Friday, 31 January 2014

Europe just got a little bit more Japanese

"Harmony makes small things grow, lack of it makes great things decay." - Sallust, Roman historian

One should obviously never read too much from volatile monthly macro data points. Still, isn’t this morning simultaneous release of December German retail sales (-2.5% (!) vs +0.2% expected) and Eurozone January headline CPI data (+0.7% vs +0.9% expected) a scary symbol of the deflationary Japanese-like picture developing in Europe?

The consensual bullish European pitch involves, among other things, a German consumption pick-up to rebalance intra-zone current account imbalances. The trouble is, judging by recent consumption data, the German consumer doesn't seem extremely confident about its upcoming prospects. With no real demand improvement from Northern Europe, the deflation threat may quickly clearly come back with a vengeance to haunt an extremely bullish yield-seeking investors community, who kept the last year bidding up Southern Europe assets.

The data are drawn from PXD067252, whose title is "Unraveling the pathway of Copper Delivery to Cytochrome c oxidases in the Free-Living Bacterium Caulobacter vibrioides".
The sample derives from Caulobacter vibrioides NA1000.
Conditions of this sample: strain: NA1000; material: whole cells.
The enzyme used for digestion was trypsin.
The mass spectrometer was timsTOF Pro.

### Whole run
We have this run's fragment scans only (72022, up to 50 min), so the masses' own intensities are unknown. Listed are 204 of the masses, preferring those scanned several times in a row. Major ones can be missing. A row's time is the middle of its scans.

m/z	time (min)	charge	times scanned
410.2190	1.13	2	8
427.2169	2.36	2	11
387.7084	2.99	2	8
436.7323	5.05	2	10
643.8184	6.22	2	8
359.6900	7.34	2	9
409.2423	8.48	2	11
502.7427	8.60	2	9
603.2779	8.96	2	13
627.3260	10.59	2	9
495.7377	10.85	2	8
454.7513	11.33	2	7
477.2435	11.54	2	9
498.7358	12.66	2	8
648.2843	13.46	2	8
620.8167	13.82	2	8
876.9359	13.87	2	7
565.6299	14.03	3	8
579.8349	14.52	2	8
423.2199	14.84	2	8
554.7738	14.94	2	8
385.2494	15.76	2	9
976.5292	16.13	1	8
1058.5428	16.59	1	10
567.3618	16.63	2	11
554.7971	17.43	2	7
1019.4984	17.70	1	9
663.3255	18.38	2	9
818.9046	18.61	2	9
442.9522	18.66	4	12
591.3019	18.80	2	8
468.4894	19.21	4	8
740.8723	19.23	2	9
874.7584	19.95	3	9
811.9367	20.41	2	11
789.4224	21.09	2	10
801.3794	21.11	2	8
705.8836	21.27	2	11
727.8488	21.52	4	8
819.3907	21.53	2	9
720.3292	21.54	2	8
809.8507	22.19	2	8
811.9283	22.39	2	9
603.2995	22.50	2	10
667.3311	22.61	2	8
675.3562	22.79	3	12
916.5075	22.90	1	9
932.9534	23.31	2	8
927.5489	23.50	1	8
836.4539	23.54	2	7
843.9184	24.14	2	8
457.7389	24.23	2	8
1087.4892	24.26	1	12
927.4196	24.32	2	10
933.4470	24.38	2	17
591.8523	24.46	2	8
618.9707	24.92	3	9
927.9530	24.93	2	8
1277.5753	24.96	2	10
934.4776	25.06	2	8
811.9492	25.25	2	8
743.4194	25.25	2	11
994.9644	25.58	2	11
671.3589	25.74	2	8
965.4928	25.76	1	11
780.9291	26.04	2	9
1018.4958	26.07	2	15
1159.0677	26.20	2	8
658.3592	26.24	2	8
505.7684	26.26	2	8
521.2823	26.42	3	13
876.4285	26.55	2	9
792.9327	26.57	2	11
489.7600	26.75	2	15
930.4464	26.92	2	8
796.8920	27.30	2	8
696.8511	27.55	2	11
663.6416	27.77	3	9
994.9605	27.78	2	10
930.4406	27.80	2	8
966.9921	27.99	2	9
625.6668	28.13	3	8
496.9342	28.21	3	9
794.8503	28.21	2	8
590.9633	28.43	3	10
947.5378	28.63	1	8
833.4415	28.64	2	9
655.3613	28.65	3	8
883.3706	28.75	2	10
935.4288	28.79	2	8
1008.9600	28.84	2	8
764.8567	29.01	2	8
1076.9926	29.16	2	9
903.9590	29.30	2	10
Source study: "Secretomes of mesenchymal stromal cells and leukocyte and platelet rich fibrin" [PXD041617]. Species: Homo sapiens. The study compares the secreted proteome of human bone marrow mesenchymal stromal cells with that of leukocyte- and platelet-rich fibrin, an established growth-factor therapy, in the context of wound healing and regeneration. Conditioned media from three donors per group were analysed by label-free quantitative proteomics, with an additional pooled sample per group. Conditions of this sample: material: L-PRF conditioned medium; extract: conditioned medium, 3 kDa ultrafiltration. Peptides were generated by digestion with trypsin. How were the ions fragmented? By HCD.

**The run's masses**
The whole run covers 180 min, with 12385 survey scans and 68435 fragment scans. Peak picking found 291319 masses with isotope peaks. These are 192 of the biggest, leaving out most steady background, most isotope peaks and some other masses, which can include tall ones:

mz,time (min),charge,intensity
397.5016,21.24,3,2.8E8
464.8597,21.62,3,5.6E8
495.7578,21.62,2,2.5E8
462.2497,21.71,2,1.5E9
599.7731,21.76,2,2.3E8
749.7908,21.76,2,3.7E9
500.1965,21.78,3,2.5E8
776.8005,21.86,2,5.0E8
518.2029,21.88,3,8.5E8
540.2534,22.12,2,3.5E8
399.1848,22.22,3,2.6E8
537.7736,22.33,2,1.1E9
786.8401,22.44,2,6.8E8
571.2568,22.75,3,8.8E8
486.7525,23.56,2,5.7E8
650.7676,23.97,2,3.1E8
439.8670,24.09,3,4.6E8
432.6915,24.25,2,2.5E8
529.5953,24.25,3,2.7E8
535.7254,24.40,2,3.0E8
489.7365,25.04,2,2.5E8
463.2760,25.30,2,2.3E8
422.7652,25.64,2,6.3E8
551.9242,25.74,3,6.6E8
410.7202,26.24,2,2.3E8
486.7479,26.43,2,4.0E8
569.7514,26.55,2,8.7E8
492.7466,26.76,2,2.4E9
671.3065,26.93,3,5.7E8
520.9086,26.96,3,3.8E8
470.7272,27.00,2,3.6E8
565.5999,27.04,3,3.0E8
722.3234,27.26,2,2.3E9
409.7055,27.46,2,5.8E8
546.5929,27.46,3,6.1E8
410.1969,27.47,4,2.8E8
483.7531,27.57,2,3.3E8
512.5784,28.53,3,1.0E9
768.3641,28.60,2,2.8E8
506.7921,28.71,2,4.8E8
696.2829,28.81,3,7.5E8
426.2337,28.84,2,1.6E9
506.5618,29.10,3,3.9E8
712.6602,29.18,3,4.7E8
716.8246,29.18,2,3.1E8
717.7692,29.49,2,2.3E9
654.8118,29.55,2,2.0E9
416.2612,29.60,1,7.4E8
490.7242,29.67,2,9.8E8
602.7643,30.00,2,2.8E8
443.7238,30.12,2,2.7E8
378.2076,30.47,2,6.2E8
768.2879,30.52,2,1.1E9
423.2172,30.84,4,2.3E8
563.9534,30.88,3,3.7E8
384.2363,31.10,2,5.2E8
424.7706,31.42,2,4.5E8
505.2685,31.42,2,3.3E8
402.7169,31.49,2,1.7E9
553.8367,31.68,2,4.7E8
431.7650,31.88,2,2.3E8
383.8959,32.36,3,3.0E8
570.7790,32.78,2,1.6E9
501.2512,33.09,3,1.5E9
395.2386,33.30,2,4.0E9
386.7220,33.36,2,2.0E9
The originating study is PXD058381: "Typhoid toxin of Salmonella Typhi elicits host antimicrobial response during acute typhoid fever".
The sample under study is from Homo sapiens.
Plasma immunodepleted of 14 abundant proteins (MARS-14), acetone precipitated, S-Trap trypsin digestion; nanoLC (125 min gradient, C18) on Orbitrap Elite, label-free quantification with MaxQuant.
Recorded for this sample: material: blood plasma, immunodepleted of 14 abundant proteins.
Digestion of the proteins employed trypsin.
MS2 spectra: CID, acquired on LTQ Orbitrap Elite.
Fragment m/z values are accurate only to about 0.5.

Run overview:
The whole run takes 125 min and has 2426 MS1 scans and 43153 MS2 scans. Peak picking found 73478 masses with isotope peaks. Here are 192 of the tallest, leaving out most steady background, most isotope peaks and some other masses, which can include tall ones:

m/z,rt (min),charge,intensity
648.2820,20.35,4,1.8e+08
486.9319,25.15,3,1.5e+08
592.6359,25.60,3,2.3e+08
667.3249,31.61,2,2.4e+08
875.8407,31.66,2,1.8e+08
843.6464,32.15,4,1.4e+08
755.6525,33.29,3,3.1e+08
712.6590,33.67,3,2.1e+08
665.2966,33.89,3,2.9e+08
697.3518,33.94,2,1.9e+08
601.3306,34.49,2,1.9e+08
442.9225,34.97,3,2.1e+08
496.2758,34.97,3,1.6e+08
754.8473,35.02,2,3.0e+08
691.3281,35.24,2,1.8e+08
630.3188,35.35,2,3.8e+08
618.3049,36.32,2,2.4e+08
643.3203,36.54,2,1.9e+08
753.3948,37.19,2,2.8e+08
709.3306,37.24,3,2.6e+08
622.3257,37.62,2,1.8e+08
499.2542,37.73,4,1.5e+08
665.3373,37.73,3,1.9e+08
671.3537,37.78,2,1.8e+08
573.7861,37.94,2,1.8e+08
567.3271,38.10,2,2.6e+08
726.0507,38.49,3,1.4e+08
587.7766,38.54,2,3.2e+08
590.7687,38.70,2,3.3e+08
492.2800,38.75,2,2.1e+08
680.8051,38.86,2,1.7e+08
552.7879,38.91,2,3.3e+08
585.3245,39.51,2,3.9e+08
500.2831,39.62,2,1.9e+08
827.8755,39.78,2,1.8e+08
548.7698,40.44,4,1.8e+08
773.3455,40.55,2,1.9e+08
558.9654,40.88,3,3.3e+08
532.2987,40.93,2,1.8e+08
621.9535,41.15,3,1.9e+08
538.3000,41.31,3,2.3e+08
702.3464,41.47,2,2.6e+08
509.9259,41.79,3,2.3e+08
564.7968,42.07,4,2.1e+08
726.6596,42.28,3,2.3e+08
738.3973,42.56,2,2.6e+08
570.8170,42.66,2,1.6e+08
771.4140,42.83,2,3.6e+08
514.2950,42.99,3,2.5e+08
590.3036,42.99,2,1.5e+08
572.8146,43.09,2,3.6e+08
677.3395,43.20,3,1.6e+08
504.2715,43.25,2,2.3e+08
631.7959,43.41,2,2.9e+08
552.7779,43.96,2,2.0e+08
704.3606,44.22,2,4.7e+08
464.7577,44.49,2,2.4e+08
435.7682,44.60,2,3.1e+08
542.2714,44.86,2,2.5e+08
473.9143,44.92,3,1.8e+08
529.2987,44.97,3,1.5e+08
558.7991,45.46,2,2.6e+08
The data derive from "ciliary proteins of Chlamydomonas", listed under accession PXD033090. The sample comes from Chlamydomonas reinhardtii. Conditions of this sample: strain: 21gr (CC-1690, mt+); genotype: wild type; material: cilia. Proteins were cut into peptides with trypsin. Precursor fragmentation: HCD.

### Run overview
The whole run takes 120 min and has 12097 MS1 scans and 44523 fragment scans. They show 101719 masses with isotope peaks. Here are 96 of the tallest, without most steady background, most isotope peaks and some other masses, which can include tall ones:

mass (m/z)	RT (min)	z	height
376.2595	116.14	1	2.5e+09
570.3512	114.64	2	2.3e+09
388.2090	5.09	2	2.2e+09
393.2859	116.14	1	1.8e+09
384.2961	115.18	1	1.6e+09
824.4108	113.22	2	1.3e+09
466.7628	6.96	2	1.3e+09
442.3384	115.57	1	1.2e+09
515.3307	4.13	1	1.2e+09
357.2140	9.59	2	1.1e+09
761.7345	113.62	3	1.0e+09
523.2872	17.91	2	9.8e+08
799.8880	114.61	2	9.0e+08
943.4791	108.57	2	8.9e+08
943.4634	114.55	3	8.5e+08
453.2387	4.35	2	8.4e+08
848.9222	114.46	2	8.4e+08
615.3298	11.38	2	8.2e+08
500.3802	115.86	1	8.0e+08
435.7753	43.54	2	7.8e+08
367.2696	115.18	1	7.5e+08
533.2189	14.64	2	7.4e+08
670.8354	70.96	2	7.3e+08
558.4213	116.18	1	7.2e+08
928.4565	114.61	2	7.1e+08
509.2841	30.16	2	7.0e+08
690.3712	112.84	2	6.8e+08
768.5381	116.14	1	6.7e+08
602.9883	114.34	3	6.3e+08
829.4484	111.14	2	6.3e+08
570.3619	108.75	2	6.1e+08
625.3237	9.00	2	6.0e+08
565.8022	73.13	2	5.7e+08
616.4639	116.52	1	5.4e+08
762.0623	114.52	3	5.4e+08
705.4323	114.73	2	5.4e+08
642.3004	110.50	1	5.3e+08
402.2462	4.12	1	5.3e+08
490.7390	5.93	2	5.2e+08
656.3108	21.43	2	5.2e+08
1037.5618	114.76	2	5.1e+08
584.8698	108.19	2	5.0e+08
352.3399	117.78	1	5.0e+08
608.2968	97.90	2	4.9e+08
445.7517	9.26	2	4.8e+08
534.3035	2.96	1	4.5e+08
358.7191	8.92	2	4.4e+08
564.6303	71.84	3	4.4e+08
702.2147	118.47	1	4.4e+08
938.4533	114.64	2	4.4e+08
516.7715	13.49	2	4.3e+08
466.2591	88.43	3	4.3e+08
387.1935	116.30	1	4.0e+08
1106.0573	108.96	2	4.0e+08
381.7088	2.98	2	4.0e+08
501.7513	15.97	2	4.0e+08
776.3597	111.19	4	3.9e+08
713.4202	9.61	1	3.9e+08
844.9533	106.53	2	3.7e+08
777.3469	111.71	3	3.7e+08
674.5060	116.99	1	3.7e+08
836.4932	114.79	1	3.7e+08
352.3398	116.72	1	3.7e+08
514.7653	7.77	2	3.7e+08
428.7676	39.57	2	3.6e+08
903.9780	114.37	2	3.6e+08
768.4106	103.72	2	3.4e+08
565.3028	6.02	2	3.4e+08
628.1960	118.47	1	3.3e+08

No doubt that another few rounds of weak inflation data will put the lights back on those Debt/GDP ratios that fell out of fashion recently. The heat should rapidly be mounting again on the ECB to act.

On a side note, these developments could prompt some investors to revisit the short EUR/USD trade. 
Many people have been burned last year by this almost european version of the JGB "widowmaker". Retrospectively, massive eurozone current account surpluses were probably too strong of a force vs the FED/ECB divergence bet. If deflation scares gather steam in Europe, then the latter could have its day.

Eurozone - Harmonised Index of Consumer Prices (source Bloomberg)

"All things are subject to decay and when fate summons, monarchs must obey." - John Dryden, English poet

Stay tuned!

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